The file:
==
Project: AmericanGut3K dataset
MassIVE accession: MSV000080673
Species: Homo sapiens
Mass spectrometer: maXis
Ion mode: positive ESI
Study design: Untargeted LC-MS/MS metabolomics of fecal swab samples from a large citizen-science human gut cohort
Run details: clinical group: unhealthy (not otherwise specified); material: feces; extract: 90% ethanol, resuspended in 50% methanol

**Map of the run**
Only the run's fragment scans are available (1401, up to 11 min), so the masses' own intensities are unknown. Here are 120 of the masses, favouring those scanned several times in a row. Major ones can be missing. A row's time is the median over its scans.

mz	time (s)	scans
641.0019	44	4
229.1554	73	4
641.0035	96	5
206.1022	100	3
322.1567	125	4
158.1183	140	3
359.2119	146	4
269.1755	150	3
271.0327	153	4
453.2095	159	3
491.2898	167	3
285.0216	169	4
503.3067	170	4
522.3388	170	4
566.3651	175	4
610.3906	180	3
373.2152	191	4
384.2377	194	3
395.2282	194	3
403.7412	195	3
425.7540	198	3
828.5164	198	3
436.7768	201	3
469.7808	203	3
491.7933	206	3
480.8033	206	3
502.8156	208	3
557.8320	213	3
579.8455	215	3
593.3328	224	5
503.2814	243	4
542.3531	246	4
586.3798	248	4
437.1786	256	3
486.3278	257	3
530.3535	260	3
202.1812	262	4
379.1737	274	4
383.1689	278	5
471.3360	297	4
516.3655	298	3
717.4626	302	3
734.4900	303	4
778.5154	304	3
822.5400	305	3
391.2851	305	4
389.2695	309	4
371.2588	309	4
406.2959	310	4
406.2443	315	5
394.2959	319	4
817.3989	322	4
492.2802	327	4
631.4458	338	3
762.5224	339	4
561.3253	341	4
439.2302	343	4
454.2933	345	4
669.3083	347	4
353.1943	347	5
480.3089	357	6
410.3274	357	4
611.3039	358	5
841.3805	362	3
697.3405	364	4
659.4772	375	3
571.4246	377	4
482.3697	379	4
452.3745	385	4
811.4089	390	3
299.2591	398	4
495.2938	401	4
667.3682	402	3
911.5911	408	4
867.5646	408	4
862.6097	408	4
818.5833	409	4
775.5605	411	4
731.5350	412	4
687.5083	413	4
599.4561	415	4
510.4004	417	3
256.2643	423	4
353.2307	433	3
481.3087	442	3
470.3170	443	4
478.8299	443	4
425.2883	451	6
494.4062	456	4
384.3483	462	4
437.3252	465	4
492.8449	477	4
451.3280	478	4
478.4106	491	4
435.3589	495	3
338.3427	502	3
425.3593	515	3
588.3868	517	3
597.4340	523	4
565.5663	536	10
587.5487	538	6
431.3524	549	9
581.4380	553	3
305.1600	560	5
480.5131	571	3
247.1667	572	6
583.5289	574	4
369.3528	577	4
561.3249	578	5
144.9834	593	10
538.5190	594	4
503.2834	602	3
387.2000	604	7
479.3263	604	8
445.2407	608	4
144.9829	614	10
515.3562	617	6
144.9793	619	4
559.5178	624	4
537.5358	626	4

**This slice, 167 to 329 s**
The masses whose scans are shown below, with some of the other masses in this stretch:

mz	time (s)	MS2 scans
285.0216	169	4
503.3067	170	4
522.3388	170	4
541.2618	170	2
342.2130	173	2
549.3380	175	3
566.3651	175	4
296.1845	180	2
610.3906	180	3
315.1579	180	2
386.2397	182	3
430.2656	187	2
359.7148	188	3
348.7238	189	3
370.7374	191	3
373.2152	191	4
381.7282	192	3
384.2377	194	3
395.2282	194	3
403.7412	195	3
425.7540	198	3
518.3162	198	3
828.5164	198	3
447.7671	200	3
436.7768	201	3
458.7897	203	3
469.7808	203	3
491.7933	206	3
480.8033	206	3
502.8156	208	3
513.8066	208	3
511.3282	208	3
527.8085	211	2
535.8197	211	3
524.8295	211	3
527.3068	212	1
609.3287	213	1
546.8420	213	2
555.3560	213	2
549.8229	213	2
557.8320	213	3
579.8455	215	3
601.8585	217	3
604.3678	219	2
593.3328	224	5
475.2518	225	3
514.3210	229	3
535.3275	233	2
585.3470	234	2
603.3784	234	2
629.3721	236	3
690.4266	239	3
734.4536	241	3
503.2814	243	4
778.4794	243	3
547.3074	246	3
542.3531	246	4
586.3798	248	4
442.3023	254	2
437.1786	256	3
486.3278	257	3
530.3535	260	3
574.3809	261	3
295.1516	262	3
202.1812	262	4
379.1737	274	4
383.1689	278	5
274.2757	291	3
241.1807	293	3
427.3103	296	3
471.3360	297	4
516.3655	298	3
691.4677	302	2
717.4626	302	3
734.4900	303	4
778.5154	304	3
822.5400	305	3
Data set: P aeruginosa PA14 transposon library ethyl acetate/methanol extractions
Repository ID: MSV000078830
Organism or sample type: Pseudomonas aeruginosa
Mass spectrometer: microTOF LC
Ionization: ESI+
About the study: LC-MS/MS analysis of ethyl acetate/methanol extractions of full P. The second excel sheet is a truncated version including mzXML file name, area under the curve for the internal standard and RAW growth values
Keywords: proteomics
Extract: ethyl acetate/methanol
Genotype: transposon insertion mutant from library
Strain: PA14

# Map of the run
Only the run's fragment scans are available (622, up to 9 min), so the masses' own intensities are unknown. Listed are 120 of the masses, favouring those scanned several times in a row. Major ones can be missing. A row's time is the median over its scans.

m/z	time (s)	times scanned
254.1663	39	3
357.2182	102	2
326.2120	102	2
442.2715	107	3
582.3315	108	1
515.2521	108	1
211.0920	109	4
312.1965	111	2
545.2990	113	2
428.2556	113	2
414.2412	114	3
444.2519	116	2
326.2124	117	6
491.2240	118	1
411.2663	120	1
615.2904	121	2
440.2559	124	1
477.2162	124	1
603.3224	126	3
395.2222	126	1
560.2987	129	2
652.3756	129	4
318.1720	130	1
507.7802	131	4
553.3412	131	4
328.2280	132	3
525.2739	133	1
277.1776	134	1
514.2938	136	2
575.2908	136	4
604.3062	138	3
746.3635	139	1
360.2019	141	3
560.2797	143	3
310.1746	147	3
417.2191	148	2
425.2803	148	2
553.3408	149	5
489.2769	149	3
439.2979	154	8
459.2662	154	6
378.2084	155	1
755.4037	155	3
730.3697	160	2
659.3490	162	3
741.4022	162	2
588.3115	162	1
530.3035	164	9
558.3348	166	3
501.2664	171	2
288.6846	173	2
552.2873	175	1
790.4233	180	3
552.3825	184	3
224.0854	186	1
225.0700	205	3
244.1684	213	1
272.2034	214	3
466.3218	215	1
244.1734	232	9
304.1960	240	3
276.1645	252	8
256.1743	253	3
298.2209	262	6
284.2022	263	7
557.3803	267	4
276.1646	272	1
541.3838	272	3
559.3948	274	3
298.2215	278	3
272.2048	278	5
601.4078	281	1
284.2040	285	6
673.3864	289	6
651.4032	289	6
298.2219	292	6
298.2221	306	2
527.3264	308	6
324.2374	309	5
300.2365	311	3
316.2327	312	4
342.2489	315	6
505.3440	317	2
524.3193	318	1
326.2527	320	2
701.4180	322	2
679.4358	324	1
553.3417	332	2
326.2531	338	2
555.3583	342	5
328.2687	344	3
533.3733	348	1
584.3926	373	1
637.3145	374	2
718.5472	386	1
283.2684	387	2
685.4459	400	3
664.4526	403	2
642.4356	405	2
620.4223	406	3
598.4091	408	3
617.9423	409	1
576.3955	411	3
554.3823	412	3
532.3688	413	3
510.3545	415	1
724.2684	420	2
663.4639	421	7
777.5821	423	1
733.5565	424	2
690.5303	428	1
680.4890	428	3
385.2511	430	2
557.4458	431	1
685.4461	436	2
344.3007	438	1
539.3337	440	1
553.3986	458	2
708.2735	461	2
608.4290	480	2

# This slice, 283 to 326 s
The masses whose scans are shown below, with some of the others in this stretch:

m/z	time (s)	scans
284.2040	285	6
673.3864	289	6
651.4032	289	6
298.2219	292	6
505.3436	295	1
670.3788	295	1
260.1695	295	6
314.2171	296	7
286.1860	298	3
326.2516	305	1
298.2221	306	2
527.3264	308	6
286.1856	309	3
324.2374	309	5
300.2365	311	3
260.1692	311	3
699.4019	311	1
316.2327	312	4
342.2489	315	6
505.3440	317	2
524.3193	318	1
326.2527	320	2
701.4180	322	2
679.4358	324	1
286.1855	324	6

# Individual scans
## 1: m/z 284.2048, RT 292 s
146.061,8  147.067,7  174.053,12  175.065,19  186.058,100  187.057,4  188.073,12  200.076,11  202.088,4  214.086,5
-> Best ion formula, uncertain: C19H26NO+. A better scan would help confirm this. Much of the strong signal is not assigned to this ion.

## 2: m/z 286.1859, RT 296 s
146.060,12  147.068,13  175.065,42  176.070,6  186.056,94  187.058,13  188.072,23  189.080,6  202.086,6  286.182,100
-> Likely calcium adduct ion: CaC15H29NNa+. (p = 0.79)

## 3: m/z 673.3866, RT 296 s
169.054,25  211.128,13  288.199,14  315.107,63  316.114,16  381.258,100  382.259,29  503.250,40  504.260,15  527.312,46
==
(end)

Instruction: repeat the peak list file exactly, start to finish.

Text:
Project: AmericanGut3K dataset
MassIVE accession: MSV000080673
Species: Homo sapiens
Mass spectrometer: maXis
Ion mode: positive ESI
Study design: Untargeted LC-MS/MS metabolomics of fecal swab samples from a large citizen-science human gut cohort
Run details: clinical group: unhealthy (not otherwise specified); material: feces; extract: 90% ethanol, resuspended in 50% methanol

**Map of the run**
Only the run's fragment scans are available (1401, up to 11 min), so the masses' own intensities are unknown. Here are 120 of the masses, favouring those scanned several times in a row. Major ones can be missing. A row's time is the median over its scans.

mz	time (s)	scans
641.0019	44	4
229.1554	73	4
641.0035	96	5
206.1022	100	3
322.1567	125	4
158.1183	140	3
359.2119	146	4
269.1755	150	3
271.0327	153	4
453.2095	159	3
491.2898	167	3
285.0216	169	4
503.3067	170	4
522.3388	170	4
566.3651	175	4
610.3906	180	3
373.2152	191	4
384.2377	194	3
395.2282	194	3
403.7412	195	3
425.7540	198	3
828.5164	198	3
436.7768	201	3
469.7808	203	3
491.7933	206	3
480.8033	206	3
502.8156	208	3
557.8320	213	3
579.8455	215	3
593.3328	224	5
503.2814	243	4
542.3531	246	4
586.3798	248	4
437.1786	256	3
486.3278	257	3
530.3535	260	3
202.1812	262	4
379.1737	274	4
383.1689	278	5
471.3360	297	4
516.3655	298	3
717.4626	302	3
734.4900	303	4
778.5154	304	3
822.5400	305	3
391.2851	305	4
389.2695	309	4
371.2588	309	4
406.2959	310	4
406.2443	315	5
394.2959	319	4
817.3989	322	4
492.2802	327	4
631.4458	338	3
762.5224	339	4
561.3253	341	4
439.2302	343	4
454.2933	345	4
669.3083	347	4
353.1943	347	5
480.3089	357	6
410.3274	357	4
611.3039	358	5
841.3805	362	3
697.3405	364	4
659.4772	375	3
571.4246	377	4
482.3697	379	4
452.3745	385	4
811.4089	390	3
299.2591	398	4
495.2938	401	4
667.3682	402	3
911.5911	408	4
867.5646	408	4
862.6097	408	4
818.5833	409	4
775.5605	411	4
731.5350	412	4
687.5083	413	4
599.4561	415	4
510.4004	417	3
256.2643	423	4
353.2307	433	3
481.3087	442	3
470.3170	443	4
478.8299	443	4
425.2883	451	6
494.4062	456	4
384.3483	462	4
437.3252	465	4
492.8449	477	4
451.3280	478	4
478.4106	491	4
435.3589	495	3
338.3427	502	3
425.3593	515	3
588.3868	517	3
597.4340	523	4
565.5663	536	10
587.5487	538	6
431.3524	549	9
581.4380	553	3
305.1600	560	5
480.5131	571	3
247.1667	572	6
583.5289	574	4
369.3528	577	4
561.3249	578	5
144.9834	593	10
538.5190	594	4
503.2834	602	3
387.2000	604	7
479.3263	604	8
445.2407	608	4
144.9829	614	10
515.3562	617	6
144.9793	619	4
559.5178	624	4
537.5358	626	4

**This slice, 167 to 329 s**
The masses whose scans are shown below, with some of the other masses in this stretch:

mz	time (s)	MS2 scans
285.0216	169	4
503.3067	170	4
522.3388	170	4
541.2618	170	2
342.2130	173	2
549.3380	175	3
566.3651	175	4
296.1845	180	2
610.3906	180	3
315.1579	180	2
386.2397	182	3
430.2656	187	2
359.7148	188	3
348.7238	189	3
370.7374	191	3
373.2152	191	4
381.7282	192	3
384.2377	194	3
395.2282	194	3
403.7412	195	3
425.7540	198	3
518.3162	198	3
828.5164	198	3
447.7671	200	3
436.7768	201	3
458.7897	203	3
469.7808	203	3
491.7933	206	3
480.8033	206	3
502.8156	208	3
513.8066	208	3
511.3282	208	3
527.8085	211	2
535.8197	211	3
524.8295	211	3
527.3068	212	1
609.3287	213	1
546.8420	213	2
555.3560	213	2
549.8229	213	2
557.8320	213	3
579.8455	215	3
601.8585	217	3
604.3678	219	2
593.3328	224	5
475.2518	225	3
514.3210	229	3
535.3275	233	2
585.3470	234	2
603.3784	234	2
629.3721	236	3
690.4266	239	3
734.4536	241	3
503.2814	243	4
778.4794	243	3
547.3074	246	3
542.3531	246	4
586.3798	248	4
442.3023	254	2
437.1786	256	3
486.3278	257	3
530.3535	260	3
574.3809	261	3
295.1516	262	3
202.1812	262	4
379.1737	274	4
383.1689	278	5
274.2757	291	3
241.1807	293	3
427.3103	296	3
471.3360	297	4
516.3655	298	3
691.4677	302	2
717.4626	302	3
734.4900	303	4
778.5154	304	3
822.5400	305	3
Data set: P aeruginosa PA14 transposon library ethyl acetate/methanol extractions
Repository ID: MSV000078830
Organism or sample type: Pseudomonas aeruginosa
Mass spectrometer: microTOF LC
Ionization: ESI+
About the study: LC-MS/MS analysis of ethyl acetate/methanol extractions of full P. The second excel sheet is a truncated version including mzXML file name, area under the curve for the internal standard and RAW growth values
Keywords: proteomics
Extract: ethyl acetate/methanol
Genotype: transposon insertion mutant from library
Strain: PA14

# Map of the run
Only the run's fragment scans are available (622, up to 9 min), so the masses' own intensities are unknown. Listed are 120 of the masses, favouring those scanned several times in a row. Major ones can be missing. A row's time is the median over its scans.

m/z	time (s)	times scanned
254.1663	39	3
357.2182	102	2
326.2120	102	2
442.2715	107	3
582.3315	108	1
515.2521	108	1
211.0920	109	4
312.1965	111	2
545.2990	113	2
428.2556	113	2
414.2412	114	3
444.2519	116	2
326.2124	117	6
491.2240	118	1
411.2663	120	1
615.2904	121	2
440.2559	124	1
477.2162	124	1
603.3224	126	3
395.2222	126	1
560.2987	129	2
652.3756	129	4
318.1720	130	1
507.7802	131	4
553.3412	131	4
328.2280	132	3
525.2739	133	1
277.1776	134	1
514.2938	136	2
575.2908	136	4
604.3062	138	3
746.3635	139	1
360.2019	141	3
560.2797	143	3
310.1746	147	3
417.2191	148	2
425.2803	148	2
553.3408	149	5
489.2769	149	3
439.2979	154	8
459.2662	154	6
378.2084	155	1
755.4037	155	3
730.3697	160	2
659.3490	162	3
741.4022	162	2
588.3115	162	1
530.3035	164	9
558.3348	166	3
501.2664	171	2
288.6846	173	2
552.2873	175	1
790.4233	180	3
552.3825	184	3
224.0854	186	1
225.0700	205	3
244.1684	213	1
272.2034	214	3
466.3218	215	1
244.1734	232	9
304.1960	240	3
276.1645	252	8
256.1743	253	3
298.2209	262	6
284.2022	263	7
557.3803	267	4
276.1646	272	1
541.3838	272	3
559.3948	274	3
298.2215	278	3
272.2048	278	5
601.4078	281	1
284.2040	285	6
673.3864	289	6
651.4032	289	6
298.2219	292	6
298.2221	306	2
527.3264	308	6
324.2374	309	5
300.2365	311	3
316.2327	312	4
342.2489	315	6
505.3440	317	2
524.3193	318	1
326.2527	320	2
701.4180	322	2
679.4358	324	1
553.3417	332	2
326.2531	338	2
555.3583	342	5
328.2687	344	3
533.3733	348	1
584.3926	373	1
637.3145	374	2
718.5472	386	1
283.2684	387	2
685.4459	400	3
664.4526	403	2
642.4356	405	2
620.4223	406	3
598.4091	408	3
617.9423	409	1
576.3955	411	3
554.3823	412	3
532.3688	413	3
510.3545	415	1
724.2684	420	2
663.4639	421	7
777.5821	423	1
733.5565	424	2
690.5303	428	1
680.4890	428	3
385.2511	430	2
557.4458	431	1
685.4461	436	2
344.3007	438	1
539.3337	440	1
553.3986	458	2
708.2735	461	2
608.4290	480	2

# This slice, 283 to 326 s
The masses whose scans are shown below, with some of the others in this stretch:

m/z	time (s)	scans
284.2040	285	6
673.3864	289	6
651.4032	289	6
298.2219	292	6
505.3436	295	1
670.3788	295	1
260.1695	295	6
314.2171	296	7
286.1860	298	3
326.2516	305	1
298.2221	306	2
527.3264	308	6
286.1856	309	3
324.2374	309	5
300.2365	311	3
260.1692	311	3
699.4019	311	1
316.2327	312	4
342.2489	315	6
505.3440	317	2
524.3193	318	1
326.2527	320	2
701.4180	322	2
679.4358	324	1
286.1855	324	6

# Individual scans
## 1: m/z 284.2048, RT 292 s
146.061,8  147.067,7  174.053,12  175.065,19  186.058,100  187.057,4  188.073,12  200.076,11  202.088,4  214.086,5
-> Best ion formula, uncertain: C19H26NO+. A better scan would help confirm this. Much of the strong signal is not assigned to this ion.

## 2: m/z 286.1859, RT 296 s
146.060,12  147.068,13  175.065,42  176.070,6  186.056,94  187.058,13  188.072,23  189.080,6  202.086,6  286.182,100
-> Likely calcium adduct ion: CaC15H29NNa+. (p = 0.79)

## 3: m/z 673.3866, RT 296 s
169.054,25  211.128,13  288.199,14  315.107,63  316.114,16  381.258,100  382.259,29  503.250,40  504.260,15  527.312,46